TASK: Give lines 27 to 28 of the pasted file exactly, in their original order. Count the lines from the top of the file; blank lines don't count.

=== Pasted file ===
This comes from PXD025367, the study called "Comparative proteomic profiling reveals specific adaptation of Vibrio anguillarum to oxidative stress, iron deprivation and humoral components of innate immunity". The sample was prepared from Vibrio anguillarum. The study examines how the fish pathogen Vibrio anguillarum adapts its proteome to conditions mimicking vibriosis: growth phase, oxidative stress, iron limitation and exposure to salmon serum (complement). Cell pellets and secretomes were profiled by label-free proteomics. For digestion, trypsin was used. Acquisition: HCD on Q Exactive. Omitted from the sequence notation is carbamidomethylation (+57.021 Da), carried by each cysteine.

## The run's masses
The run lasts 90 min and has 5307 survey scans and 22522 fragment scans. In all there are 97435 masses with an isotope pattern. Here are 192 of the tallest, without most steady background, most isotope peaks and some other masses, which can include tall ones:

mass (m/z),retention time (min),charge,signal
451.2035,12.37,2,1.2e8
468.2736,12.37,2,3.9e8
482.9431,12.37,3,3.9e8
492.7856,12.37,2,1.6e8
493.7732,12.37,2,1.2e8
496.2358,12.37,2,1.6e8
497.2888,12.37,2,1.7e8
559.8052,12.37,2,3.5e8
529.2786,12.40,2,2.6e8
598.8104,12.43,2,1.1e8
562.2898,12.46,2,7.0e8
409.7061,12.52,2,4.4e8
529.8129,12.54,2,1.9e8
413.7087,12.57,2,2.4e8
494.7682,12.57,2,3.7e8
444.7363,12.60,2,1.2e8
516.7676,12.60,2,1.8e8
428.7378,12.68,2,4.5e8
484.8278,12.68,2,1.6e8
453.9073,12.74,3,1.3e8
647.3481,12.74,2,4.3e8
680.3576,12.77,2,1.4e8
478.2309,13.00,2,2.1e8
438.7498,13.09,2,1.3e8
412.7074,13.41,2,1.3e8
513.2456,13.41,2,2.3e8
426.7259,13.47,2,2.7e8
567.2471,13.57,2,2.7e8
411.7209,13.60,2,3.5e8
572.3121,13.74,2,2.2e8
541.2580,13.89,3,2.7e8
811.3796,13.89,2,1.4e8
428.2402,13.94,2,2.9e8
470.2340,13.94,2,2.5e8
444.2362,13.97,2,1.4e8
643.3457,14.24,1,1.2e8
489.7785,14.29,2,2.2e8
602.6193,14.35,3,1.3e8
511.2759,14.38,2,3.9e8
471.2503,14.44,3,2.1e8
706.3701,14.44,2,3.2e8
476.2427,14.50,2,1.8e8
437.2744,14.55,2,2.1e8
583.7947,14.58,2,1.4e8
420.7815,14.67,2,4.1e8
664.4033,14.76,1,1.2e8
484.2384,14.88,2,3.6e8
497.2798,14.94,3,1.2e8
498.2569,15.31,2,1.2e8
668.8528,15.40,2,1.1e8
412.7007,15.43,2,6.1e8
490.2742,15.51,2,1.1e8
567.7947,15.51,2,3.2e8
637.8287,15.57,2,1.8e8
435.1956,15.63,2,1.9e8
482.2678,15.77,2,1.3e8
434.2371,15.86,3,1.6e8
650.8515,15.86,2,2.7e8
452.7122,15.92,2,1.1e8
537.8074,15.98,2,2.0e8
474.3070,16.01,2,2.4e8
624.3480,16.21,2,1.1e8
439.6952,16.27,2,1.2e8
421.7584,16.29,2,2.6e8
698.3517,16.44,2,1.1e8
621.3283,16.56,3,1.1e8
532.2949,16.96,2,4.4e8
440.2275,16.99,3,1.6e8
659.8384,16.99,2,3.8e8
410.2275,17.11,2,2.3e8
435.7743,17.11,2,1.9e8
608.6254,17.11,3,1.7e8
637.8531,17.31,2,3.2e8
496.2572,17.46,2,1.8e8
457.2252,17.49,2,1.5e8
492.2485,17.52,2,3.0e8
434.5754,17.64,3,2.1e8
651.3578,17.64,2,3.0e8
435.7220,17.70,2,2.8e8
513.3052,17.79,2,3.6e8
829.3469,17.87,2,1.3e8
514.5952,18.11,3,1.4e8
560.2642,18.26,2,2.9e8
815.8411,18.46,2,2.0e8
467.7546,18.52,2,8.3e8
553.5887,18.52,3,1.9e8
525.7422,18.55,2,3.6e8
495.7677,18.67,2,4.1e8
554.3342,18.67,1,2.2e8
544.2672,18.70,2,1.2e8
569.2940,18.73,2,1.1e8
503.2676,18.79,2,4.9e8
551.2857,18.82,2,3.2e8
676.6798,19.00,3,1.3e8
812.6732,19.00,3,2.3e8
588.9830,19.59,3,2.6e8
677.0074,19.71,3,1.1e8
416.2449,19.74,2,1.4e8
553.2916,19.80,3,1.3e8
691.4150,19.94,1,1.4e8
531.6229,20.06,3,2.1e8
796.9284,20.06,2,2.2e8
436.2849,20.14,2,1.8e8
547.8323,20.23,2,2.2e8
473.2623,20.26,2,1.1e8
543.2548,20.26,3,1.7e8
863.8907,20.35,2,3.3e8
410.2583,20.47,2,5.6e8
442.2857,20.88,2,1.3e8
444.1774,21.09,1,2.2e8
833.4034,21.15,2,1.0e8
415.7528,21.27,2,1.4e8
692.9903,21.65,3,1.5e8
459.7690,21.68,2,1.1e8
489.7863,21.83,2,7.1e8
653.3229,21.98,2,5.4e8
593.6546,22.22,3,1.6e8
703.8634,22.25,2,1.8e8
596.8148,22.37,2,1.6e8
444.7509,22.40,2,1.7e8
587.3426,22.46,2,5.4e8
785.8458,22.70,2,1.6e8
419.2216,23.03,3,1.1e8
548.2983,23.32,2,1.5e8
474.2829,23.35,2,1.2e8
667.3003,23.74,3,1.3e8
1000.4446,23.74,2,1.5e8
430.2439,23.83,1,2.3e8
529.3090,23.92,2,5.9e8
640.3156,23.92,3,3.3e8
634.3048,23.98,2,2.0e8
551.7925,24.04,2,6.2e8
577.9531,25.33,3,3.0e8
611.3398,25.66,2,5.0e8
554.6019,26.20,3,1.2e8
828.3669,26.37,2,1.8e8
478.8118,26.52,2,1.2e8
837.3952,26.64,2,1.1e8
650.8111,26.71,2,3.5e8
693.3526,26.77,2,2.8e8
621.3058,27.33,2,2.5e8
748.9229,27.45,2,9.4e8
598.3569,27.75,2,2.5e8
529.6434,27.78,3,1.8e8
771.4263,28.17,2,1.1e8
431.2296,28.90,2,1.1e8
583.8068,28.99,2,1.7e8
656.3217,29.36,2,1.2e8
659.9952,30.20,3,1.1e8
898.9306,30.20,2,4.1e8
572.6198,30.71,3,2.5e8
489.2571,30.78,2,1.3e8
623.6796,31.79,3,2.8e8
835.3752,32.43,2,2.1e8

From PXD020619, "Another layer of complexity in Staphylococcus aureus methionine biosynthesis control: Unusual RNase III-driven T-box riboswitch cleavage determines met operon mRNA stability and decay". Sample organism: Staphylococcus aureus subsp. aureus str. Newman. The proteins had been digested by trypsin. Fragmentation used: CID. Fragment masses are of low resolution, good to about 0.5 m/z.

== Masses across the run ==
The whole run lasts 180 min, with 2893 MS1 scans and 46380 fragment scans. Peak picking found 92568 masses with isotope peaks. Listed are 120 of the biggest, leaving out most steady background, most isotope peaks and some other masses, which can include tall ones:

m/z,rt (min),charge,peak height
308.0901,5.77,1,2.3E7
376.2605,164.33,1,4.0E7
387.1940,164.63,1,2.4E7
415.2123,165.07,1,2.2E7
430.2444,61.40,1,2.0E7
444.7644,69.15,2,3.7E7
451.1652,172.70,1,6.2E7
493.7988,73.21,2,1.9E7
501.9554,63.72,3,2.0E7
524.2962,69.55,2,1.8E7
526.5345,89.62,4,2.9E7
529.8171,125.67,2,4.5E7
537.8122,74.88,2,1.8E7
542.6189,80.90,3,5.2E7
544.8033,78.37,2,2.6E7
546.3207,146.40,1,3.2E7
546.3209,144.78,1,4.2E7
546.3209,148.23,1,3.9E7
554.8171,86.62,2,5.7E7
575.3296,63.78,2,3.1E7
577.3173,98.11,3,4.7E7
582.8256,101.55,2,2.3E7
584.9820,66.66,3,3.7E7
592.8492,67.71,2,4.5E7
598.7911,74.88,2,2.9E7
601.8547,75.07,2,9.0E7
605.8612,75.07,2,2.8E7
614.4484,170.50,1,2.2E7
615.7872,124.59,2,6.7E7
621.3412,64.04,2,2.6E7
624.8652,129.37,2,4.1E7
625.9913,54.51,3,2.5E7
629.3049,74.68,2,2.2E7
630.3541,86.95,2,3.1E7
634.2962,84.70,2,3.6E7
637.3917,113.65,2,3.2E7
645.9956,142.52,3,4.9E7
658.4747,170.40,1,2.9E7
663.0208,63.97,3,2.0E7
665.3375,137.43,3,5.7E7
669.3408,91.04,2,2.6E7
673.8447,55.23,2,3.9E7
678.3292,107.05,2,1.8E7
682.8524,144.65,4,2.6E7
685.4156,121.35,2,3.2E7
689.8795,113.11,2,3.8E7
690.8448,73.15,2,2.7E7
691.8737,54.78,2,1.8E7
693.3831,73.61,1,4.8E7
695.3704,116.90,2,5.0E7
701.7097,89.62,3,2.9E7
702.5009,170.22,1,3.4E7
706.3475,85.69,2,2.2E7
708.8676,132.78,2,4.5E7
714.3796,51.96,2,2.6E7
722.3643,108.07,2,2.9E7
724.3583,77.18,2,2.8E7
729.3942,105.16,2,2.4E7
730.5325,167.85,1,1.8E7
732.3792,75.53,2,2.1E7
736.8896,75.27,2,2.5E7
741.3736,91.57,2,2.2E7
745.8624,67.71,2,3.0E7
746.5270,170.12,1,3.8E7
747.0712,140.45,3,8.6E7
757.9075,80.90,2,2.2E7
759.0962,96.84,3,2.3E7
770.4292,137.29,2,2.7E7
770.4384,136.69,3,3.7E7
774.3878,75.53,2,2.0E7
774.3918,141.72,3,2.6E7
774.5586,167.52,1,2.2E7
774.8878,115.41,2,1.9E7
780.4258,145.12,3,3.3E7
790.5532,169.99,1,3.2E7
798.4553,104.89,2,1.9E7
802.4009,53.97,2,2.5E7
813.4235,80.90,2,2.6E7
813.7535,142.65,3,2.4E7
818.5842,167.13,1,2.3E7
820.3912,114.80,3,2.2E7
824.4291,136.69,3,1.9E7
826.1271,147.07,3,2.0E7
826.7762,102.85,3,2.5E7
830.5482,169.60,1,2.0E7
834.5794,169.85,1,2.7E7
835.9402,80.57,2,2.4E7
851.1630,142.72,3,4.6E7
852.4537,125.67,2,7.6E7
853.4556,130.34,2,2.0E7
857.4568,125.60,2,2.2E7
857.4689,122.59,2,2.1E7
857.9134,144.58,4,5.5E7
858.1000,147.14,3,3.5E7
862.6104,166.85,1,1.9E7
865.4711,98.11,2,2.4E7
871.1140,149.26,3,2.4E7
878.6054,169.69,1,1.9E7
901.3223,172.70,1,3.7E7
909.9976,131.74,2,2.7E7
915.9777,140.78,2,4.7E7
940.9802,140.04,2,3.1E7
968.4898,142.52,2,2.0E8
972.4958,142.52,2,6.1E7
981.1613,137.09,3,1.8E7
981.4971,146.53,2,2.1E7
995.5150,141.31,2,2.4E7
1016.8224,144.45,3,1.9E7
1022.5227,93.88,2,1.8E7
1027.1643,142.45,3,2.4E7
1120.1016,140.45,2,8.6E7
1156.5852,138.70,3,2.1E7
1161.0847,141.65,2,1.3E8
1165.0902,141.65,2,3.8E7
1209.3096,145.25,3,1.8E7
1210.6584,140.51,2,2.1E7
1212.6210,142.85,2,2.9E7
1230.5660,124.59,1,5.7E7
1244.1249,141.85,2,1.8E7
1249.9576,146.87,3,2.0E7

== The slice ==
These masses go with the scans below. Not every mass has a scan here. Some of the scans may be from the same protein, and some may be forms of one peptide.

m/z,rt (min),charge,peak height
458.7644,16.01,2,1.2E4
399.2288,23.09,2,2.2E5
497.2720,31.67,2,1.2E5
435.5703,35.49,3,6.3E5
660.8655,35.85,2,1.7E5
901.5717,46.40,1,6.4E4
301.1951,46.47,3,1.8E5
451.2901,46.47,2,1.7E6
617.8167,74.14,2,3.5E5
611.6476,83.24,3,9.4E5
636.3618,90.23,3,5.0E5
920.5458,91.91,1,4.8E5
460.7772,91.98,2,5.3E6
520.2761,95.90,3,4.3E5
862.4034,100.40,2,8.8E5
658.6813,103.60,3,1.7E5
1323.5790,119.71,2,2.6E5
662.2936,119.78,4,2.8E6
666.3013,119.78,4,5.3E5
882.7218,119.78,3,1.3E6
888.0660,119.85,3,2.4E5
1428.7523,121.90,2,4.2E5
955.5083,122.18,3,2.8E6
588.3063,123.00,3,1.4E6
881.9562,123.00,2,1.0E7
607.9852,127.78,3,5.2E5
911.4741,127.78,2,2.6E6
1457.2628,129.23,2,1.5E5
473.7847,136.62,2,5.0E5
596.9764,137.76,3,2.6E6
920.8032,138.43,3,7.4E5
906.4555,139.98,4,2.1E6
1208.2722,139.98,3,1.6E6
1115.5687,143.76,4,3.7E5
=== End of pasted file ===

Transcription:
478.2309,13.00,2,2.1e8
438.7498,13.09,2,1.3e8